Based on the available knowledge on anti-nociceptive and anti-hyperalgesic effects of cannabinoids, one pilot study was conducted to demonstrate the reported benefits of THC. The study subjects were assigned to receive a daily dose of 2.5-15 mg of THC with an average increase of 2.5 mg every week until development of adverse events or tolerance. Although no effect on axon reflex flare were observed, significant reduction of pain symptoms was evident after administration of a 10-15 mg dose of THC. Reduction in daily recorded pain was also recorded. These findings suggest that THC can decrease pain perceptions by a central mode of action.
One retrospective study to investigate the medicinal benefits of cannabis on chronic pain found that both genders’ use of medical cannabis were of the same rates. However, the majority of users reported significant pain alleviation, despite barriers in treatment access and delivery modes.
Due to legal restrictions, limited numbers of clinical trials on cannabis have been conducted to date. Nonetheless, we are able to see a number of ongoing and completed clinical trials, and reported analgesic benefits after synthetic cannabinoid use.
Still, most of the patients prefer to choose/use natural cannabis over synthetic cannabinoids, which may cause serious side effects, including death.
Marijuana Strain Does Matter
Research studies have shown that cannabis is generally useful for pain management. However, the efficacy of cannabis greatly depends on the cannabis strains. Among the available cannabis strains, “ACDC” has been shown to be effective for treatment of generalized pain, including fibromyalgia-related pain. This variant contains higher amounts of both THC and CBD, which can potentially relieve the pain symptoms while the CBD can counter the adverse effects of THC. Some experts believe heavy indica strains, such as Mazar I Sharif, Afghan Kush, White Widow, and Blackberry Kush are more effective in relieving pain symptoms. Cannabis activists believe strains that contain high amounts of THC can provide more pain relief. Some of the more THC-rich cannabis strains are Cannatonic and Harlequin. In addition to pain benefits, these strains typically possess anxiolytic, anti-depressive and sedative properties that are useful for alleviation of fibromyalgia symptoms. Marijuana can reduce pain and muscle stiffness while normalizing sleep patterns, which is believed to be one of the causatives of fibromyalgia.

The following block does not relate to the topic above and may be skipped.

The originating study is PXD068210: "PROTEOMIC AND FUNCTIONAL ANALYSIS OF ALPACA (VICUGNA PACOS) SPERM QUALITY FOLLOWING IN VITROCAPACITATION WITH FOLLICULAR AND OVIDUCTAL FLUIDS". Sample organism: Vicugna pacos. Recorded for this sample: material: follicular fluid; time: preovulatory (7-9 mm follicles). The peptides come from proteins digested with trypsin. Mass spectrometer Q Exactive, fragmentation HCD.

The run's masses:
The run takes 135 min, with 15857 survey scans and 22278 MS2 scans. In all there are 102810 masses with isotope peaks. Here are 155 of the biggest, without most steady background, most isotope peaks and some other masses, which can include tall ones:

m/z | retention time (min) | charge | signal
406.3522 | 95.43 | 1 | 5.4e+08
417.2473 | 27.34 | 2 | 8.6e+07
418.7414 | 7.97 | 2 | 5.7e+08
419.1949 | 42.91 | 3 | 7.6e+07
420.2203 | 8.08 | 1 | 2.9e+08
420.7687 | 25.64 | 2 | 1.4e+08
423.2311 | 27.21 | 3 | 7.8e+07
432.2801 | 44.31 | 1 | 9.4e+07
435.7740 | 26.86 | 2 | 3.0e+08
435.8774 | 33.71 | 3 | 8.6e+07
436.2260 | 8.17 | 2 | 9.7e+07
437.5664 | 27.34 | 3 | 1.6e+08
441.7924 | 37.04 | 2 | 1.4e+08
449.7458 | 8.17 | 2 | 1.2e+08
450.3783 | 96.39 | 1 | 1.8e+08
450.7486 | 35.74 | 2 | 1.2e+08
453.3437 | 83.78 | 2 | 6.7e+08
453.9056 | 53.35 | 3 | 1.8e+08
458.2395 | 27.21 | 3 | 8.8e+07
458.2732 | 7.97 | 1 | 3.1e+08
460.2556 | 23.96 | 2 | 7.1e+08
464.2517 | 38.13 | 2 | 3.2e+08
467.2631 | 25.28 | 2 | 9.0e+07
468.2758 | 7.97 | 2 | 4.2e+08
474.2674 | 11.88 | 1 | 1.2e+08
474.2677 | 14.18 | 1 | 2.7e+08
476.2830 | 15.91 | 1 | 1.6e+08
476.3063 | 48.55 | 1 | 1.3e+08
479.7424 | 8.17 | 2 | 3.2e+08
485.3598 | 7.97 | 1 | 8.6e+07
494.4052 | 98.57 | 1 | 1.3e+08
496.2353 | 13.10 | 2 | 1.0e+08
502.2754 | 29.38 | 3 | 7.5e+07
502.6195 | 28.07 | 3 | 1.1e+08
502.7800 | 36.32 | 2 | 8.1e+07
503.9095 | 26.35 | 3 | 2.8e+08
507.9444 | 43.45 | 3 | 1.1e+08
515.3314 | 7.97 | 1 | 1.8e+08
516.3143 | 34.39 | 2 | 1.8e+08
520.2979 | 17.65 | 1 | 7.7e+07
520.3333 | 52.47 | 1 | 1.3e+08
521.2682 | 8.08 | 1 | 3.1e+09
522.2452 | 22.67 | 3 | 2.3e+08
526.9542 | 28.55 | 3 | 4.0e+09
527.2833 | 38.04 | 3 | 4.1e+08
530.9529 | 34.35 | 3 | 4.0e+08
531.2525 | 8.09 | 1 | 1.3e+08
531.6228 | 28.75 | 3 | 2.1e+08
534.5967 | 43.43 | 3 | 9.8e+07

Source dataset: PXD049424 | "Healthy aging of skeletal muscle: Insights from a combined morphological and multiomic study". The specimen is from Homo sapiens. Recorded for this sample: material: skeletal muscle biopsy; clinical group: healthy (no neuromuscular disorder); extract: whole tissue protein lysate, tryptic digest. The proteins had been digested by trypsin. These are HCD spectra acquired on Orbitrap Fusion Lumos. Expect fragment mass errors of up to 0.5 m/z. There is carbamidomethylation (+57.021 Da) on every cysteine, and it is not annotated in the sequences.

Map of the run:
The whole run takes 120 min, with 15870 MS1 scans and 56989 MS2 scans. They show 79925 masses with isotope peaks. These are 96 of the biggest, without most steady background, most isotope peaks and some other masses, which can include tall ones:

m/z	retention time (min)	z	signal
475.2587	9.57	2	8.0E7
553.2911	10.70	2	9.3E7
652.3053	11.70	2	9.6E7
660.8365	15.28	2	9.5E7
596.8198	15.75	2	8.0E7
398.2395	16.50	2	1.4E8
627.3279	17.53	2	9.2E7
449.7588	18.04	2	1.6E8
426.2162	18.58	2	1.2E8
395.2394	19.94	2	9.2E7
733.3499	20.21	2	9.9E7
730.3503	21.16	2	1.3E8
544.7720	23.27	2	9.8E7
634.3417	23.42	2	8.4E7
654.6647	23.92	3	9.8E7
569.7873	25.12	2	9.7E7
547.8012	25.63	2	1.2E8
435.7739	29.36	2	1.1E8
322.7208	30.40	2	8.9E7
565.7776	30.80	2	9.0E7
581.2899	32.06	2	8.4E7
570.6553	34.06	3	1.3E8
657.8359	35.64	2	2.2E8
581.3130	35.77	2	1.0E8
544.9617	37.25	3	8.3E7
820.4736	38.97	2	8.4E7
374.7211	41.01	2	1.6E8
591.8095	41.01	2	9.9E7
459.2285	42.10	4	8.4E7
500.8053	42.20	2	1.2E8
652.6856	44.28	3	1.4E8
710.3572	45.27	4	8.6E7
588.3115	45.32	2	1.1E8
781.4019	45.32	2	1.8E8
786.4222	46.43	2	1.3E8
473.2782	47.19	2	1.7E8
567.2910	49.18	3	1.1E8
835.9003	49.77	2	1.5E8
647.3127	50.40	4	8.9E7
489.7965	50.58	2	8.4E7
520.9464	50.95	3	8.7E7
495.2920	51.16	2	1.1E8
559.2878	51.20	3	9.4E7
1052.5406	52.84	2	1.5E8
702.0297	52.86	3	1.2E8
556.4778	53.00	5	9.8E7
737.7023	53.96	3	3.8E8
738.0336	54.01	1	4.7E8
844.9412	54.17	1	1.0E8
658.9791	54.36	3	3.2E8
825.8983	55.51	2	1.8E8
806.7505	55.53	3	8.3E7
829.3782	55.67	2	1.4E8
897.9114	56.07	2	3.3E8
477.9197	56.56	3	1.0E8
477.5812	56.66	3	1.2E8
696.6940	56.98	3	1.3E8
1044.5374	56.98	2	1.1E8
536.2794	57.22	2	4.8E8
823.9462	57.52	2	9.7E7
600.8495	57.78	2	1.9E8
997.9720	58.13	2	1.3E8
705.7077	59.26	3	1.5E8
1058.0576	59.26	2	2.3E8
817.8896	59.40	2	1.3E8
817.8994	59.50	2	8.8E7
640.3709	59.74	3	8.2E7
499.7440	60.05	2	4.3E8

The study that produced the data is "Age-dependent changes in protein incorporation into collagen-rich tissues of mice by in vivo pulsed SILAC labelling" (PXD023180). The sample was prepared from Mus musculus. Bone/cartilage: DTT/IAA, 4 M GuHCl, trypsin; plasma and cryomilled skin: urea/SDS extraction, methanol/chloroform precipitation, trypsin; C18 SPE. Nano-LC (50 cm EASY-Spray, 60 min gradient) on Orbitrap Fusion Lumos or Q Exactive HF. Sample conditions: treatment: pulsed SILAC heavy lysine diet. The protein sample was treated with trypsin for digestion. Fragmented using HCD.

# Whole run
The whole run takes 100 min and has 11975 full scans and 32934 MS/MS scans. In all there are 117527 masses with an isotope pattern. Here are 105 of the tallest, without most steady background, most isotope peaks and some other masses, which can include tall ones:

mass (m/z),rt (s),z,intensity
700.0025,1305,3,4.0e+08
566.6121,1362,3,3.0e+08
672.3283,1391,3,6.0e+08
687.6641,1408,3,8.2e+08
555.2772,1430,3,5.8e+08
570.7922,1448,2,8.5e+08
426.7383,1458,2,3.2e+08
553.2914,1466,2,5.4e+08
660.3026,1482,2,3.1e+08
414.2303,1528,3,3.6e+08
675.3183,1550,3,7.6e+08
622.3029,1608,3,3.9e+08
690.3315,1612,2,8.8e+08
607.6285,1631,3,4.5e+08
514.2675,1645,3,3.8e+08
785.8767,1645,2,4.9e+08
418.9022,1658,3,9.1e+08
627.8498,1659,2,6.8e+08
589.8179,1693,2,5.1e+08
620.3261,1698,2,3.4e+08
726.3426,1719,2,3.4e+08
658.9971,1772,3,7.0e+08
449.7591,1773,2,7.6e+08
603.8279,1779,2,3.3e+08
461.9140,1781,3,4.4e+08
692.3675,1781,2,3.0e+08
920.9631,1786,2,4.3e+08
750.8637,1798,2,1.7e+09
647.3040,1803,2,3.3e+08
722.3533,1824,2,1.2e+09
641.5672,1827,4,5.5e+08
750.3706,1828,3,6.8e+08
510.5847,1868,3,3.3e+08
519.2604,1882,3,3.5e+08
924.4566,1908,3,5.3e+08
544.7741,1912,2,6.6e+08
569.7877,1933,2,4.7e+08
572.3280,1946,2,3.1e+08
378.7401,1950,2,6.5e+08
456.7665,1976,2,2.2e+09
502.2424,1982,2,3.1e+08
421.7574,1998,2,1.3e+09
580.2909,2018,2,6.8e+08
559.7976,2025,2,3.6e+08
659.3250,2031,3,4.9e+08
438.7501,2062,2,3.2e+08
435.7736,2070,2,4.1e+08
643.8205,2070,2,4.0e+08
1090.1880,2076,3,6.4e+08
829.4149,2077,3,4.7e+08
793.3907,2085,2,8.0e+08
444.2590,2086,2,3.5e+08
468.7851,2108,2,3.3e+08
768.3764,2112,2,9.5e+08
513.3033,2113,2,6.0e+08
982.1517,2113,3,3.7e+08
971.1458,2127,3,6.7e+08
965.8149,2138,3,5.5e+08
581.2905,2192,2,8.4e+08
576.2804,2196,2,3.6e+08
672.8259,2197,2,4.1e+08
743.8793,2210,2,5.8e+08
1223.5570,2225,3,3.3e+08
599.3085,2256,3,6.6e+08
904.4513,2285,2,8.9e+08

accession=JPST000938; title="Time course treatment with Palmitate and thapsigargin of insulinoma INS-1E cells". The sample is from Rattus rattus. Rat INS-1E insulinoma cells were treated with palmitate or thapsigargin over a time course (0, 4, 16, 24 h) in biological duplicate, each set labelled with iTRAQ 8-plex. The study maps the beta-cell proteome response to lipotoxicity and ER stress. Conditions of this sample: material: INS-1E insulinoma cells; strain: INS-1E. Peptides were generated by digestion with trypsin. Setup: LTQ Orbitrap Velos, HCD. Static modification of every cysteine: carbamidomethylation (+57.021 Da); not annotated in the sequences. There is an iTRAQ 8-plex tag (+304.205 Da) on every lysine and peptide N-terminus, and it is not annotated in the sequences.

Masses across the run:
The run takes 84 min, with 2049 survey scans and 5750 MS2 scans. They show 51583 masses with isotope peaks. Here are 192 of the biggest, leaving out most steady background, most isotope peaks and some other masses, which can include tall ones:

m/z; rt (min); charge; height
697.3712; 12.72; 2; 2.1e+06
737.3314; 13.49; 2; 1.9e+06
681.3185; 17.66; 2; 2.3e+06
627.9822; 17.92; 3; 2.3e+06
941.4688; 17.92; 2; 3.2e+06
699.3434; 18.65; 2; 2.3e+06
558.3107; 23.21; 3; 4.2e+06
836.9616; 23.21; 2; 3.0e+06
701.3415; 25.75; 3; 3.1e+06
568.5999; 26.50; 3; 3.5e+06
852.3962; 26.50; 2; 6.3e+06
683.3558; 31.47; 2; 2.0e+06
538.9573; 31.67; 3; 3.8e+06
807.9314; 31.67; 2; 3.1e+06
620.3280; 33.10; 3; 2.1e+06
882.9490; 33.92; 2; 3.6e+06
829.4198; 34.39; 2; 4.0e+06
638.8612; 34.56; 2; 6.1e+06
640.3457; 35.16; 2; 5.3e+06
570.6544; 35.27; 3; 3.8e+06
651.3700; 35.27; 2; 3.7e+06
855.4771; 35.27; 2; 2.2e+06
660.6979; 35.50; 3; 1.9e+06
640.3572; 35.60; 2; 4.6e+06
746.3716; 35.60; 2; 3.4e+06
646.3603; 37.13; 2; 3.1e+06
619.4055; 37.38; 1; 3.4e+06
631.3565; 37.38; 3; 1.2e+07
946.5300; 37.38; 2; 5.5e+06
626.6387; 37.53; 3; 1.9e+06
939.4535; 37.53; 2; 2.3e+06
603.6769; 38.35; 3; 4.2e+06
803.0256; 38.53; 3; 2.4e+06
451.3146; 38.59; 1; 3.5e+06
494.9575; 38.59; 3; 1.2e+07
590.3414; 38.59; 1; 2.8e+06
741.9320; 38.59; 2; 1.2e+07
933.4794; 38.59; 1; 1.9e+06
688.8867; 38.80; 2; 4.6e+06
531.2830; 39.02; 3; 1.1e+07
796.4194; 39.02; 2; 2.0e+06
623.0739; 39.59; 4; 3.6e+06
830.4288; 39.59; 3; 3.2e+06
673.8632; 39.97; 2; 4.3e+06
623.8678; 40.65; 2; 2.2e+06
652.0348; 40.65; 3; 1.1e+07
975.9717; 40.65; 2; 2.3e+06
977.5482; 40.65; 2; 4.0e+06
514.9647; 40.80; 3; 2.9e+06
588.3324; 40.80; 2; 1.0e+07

The emerging knowledge on the endocannabinoid system and the possible role of the stress system in the pathogenesis of fibromyalgia suggests that endocannabinoid modulators, including phytocannabinoids, can potentially treat fibromyalgia. Based on the presented evidence, it is clear that medical marijuana has significant pain-modifying potential without causing serious side effects, which can be extremely beneficial for fibromyalgia patients.